Some madrone orangery among all the greenery

We had a similar discussion about the range of madrone, he thought it was likewise limited to Oregon and northern California. Actually, madrone can be found the world over but our particular madrone species, the Pacific madrone, grows only on the west coast from San Diego to the Vancouver Island area in British Columbia. Good thing Don and I did not discuss any other species of flora or fauna because otherwise I'd still be immersed in this research project, but I spare no effort to prove to my readers that I am always right. 

Good thing the river gods aren't hungry

This time of year, the winter rains and snows fill up the Rogue River and naturally, the river was silty, fast, and wide. The extra water just overwhelms Rainie Falls, making it seem more like a watery speed bump for the rafting and kayaking crowd instead of the feared river obstacle it is. However, the strong and powerful current is still plenty capable of chewing up careless boaters and spitting out the husks like so many used-up sunflower seed hulls. The inherent danger didn't necessarily stop us from standing right at the edge but on the other hand, we both have cool photos and videos of the falls. Maybe neither one of us is the smarter brother.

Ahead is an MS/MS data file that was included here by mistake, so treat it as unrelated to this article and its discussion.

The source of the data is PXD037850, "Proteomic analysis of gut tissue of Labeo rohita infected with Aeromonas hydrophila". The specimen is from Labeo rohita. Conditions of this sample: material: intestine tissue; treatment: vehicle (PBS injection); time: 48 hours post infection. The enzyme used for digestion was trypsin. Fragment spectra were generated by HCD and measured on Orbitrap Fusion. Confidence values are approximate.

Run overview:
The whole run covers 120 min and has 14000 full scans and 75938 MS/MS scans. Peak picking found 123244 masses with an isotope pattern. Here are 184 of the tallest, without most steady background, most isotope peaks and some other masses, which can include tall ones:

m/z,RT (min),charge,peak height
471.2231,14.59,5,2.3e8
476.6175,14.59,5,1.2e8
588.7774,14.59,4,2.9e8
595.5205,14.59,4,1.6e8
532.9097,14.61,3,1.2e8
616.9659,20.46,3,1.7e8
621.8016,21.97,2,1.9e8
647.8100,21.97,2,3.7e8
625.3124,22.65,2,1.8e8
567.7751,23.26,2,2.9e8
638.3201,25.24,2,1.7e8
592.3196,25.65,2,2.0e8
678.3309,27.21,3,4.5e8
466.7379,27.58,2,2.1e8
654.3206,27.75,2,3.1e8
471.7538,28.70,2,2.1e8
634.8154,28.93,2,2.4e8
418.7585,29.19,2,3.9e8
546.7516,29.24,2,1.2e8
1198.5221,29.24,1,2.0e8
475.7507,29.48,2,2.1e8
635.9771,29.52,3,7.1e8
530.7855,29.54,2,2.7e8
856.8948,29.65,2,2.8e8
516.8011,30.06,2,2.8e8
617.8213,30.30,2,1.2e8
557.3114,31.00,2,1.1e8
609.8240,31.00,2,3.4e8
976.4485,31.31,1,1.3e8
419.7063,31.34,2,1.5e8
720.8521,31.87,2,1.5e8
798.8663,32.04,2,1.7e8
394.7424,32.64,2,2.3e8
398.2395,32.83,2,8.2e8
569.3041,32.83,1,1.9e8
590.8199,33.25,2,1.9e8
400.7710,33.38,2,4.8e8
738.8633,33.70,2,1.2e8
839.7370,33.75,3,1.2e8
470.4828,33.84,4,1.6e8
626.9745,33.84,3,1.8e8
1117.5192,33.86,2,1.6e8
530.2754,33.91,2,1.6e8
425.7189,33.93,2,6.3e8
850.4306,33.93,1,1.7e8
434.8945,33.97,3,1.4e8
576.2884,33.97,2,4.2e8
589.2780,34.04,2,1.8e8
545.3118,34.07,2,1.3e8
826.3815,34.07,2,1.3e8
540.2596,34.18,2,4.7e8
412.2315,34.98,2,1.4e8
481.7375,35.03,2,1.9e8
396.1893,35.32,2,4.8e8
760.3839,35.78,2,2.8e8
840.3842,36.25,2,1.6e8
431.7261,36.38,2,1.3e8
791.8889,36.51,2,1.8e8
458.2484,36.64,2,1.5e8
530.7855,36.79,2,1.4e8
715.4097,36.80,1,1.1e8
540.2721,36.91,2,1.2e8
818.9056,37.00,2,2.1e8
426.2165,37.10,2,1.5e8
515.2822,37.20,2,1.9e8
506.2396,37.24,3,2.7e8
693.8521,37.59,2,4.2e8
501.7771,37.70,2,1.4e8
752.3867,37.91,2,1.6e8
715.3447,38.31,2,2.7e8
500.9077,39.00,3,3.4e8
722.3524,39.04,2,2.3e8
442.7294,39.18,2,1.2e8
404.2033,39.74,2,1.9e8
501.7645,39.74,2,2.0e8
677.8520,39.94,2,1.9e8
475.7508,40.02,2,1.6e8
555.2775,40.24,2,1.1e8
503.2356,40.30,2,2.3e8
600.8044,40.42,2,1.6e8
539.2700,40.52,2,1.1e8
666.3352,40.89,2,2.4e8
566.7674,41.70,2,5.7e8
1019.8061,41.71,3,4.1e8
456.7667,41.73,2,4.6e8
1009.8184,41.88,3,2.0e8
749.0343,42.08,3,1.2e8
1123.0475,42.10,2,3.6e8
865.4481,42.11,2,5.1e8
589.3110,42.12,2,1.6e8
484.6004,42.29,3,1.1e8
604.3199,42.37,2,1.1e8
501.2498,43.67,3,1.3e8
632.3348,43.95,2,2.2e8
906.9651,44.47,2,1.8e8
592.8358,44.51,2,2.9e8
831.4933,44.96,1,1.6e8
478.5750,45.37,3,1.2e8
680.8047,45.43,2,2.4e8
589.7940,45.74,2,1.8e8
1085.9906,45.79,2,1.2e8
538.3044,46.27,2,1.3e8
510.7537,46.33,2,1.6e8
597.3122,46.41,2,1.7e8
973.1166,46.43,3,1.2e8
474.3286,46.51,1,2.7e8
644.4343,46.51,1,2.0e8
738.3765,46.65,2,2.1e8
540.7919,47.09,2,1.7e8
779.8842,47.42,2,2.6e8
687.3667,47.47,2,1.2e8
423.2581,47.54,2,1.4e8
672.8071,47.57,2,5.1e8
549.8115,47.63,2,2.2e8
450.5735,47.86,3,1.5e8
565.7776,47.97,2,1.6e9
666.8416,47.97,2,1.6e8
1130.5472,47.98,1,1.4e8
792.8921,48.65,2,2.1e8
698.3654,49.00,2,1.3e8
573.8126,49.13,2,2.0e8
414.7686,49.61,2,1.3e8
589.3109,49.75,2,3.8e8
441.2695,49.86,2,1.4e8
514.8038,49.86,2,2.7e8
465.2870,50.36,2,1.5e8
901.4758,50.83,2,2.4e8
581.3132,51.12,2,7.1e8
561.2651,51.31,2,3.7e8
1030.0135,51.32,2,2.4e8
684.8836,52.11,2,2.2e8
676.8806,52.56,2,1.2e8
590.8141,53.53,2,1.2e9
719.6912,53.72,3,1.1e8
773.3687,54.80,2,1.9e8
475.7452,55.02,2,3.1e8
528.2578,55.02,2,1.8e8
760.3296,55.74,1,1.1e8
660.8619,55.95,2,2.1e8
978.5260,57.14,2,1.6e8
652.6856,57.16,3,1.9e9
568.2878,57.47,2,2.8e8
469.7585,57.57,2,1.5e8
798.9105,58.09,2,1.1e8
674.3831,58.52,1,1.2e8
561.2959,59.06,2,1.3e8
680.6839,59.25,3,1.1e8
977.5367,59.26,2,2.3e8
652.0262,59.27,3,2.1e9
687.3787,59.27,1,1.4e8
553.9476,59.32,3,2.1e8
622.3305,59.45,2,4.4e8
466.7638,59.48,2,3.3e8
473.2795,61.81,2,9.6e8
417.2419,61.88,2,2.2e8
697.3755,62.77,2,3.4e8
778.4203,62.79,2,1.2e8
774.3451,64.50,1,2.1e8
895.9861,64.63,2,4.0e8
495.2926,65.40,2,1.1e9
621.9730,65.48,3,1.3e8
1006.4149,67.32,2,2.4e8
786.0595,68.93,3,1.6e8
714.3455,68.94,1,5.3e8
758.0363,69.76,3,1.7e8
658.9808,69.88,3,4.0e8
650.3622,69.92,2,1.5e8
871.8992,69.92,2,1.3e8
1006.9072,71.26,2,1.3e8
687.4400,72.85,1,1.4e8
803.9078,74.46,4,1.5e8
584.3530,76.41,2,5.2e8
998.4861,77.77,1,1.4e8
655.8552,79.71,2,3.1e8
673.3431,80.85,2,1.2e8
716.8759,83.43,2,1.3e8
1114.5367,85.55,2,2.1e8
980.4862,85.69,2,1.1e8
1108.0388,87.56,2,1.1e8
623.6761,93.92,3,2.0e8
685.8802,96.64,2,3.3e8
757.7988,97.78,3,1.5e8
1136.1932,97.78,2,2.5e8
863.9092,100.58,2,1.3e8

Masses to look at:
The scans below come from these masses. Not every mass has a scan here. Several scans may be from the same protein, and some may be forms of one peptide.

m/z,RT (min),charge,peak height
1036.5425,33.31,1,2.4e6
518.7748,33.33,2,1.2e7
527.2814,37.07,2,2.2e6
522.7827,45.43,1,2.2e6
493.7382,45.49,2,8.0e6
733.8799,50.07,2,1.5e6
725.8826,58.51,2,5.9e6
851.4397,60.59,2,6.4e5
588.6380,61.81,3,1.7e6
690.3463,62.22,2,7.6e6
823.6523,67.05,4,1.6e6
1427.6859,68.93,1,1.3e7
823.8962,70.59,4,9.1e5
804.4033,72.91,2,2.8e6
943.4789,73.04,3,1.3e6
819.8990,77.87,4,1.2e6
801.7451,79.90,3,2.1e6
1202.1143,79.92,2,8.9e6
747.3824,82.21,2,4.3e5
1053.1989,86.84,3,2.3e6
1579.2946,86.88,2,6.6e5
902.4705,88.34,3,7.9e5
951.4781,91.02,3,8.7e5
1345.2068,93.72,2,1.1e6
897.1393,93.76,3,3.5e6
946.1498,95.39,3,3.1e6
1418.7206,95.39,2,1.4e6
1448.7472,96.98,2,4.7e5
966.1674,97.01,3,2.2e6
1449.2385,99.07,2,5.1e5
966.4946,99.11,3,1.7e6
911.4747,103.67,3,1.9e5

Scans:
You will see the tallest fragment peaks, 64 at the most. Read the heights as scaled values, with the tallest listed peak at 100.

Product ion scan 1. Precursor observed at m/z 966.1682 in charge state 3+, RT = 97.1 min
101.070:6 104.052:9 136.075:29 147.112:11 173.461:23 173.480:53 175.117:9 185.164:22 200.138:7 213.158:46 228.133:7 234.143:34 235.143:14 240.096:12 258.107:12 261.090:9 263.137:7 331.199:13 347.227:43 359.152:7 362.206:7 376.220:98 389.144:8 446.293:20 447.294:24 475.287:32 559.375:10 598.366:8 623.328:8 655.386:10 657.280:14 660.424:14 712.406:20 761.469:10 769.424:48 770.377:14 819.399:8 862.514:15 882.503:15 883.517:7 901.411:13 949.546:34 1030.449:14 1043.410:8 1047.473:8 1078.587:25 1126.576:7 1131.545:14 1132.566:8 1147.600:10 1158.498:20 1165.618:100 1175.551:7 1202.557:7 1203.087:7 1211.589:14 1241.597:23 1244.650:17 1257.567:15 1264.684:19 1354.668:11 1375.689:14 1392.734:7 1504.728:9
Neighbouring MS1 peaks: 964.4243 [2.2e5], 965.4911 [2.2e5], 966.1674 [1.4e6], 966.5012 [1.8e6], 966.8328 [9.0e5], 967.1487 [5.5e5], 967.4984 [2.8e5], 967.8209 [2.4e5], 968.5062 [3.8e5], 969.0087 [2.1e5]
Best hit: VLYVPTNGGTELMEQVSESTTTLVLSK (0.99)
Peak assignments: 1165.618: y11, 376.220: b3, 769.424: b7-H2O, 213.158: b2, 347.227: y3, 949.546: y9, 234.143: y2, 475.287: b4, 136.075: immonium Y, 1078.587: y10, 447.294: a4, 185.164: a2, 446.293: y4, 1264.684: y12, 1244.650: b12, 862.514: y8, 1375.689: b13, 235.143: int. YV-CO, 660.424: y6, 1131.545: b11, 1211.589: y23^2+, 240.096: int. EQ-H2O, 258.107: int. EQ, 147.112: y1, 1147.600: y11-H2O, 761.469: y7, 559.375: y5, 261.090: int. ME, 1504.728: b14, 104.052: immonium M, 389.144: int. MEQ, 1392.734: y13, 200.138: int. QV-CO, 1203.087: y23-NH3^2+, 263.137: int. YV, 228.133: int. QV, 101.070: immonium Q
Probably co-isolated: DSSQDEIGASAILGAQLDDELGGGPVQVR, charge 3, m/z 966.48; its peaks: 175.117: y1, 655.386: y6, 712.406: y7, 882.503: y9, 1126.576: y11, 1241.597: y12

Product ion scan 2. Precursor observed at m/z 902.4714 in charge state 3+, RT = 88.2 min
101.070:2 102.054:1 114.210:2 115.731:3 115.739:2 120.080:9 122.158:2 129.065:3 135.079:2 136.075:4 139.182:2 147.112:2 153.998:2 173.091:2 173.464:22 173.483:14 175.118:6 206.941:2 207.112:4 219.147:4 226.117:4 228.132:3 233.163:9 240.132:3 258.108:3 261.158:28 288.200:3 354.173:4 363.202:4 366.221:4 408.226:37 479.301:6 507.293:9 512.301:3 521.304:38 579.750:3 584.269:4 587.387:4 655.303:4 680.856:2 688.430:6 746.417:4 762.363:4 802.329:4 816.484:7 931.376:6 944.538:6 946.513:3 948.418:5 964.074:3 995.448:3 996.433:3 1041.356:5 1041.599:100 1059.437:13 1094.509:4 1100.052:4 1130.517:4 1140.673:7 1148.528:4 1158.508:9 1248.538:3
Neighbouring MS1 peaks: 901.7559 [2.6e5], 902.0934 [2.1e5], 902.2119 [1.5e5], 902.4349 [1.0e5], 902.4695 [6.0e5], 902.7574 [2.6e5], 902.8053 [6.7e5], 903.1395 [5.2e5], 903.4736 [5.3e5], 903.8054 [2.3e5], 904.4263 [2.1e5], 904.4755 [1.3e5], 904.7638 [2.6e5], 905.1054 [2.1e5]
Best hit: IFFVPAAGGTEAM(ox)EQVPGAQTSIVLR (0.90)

It was cliffy and we liked it

After a nice little lollygag, it was back the way we came and we got to experience the awesome Rogue River Scenery all over again. The ponderous bulk of the greenish-brown river flowed in the bottom of its canyon and we observed many creeks waterfalling down the mountainsides before splashing into or onto the river. This was Don's first visit to the Rogue River and much like all newbies I have brought here in years past, he was reliably awed. Mission accomplished, especially since I didn't hurt any more body parts on the hike, which is something you say when you are the older brother.

Don saw the Rogue River, and
he smiled and said it was good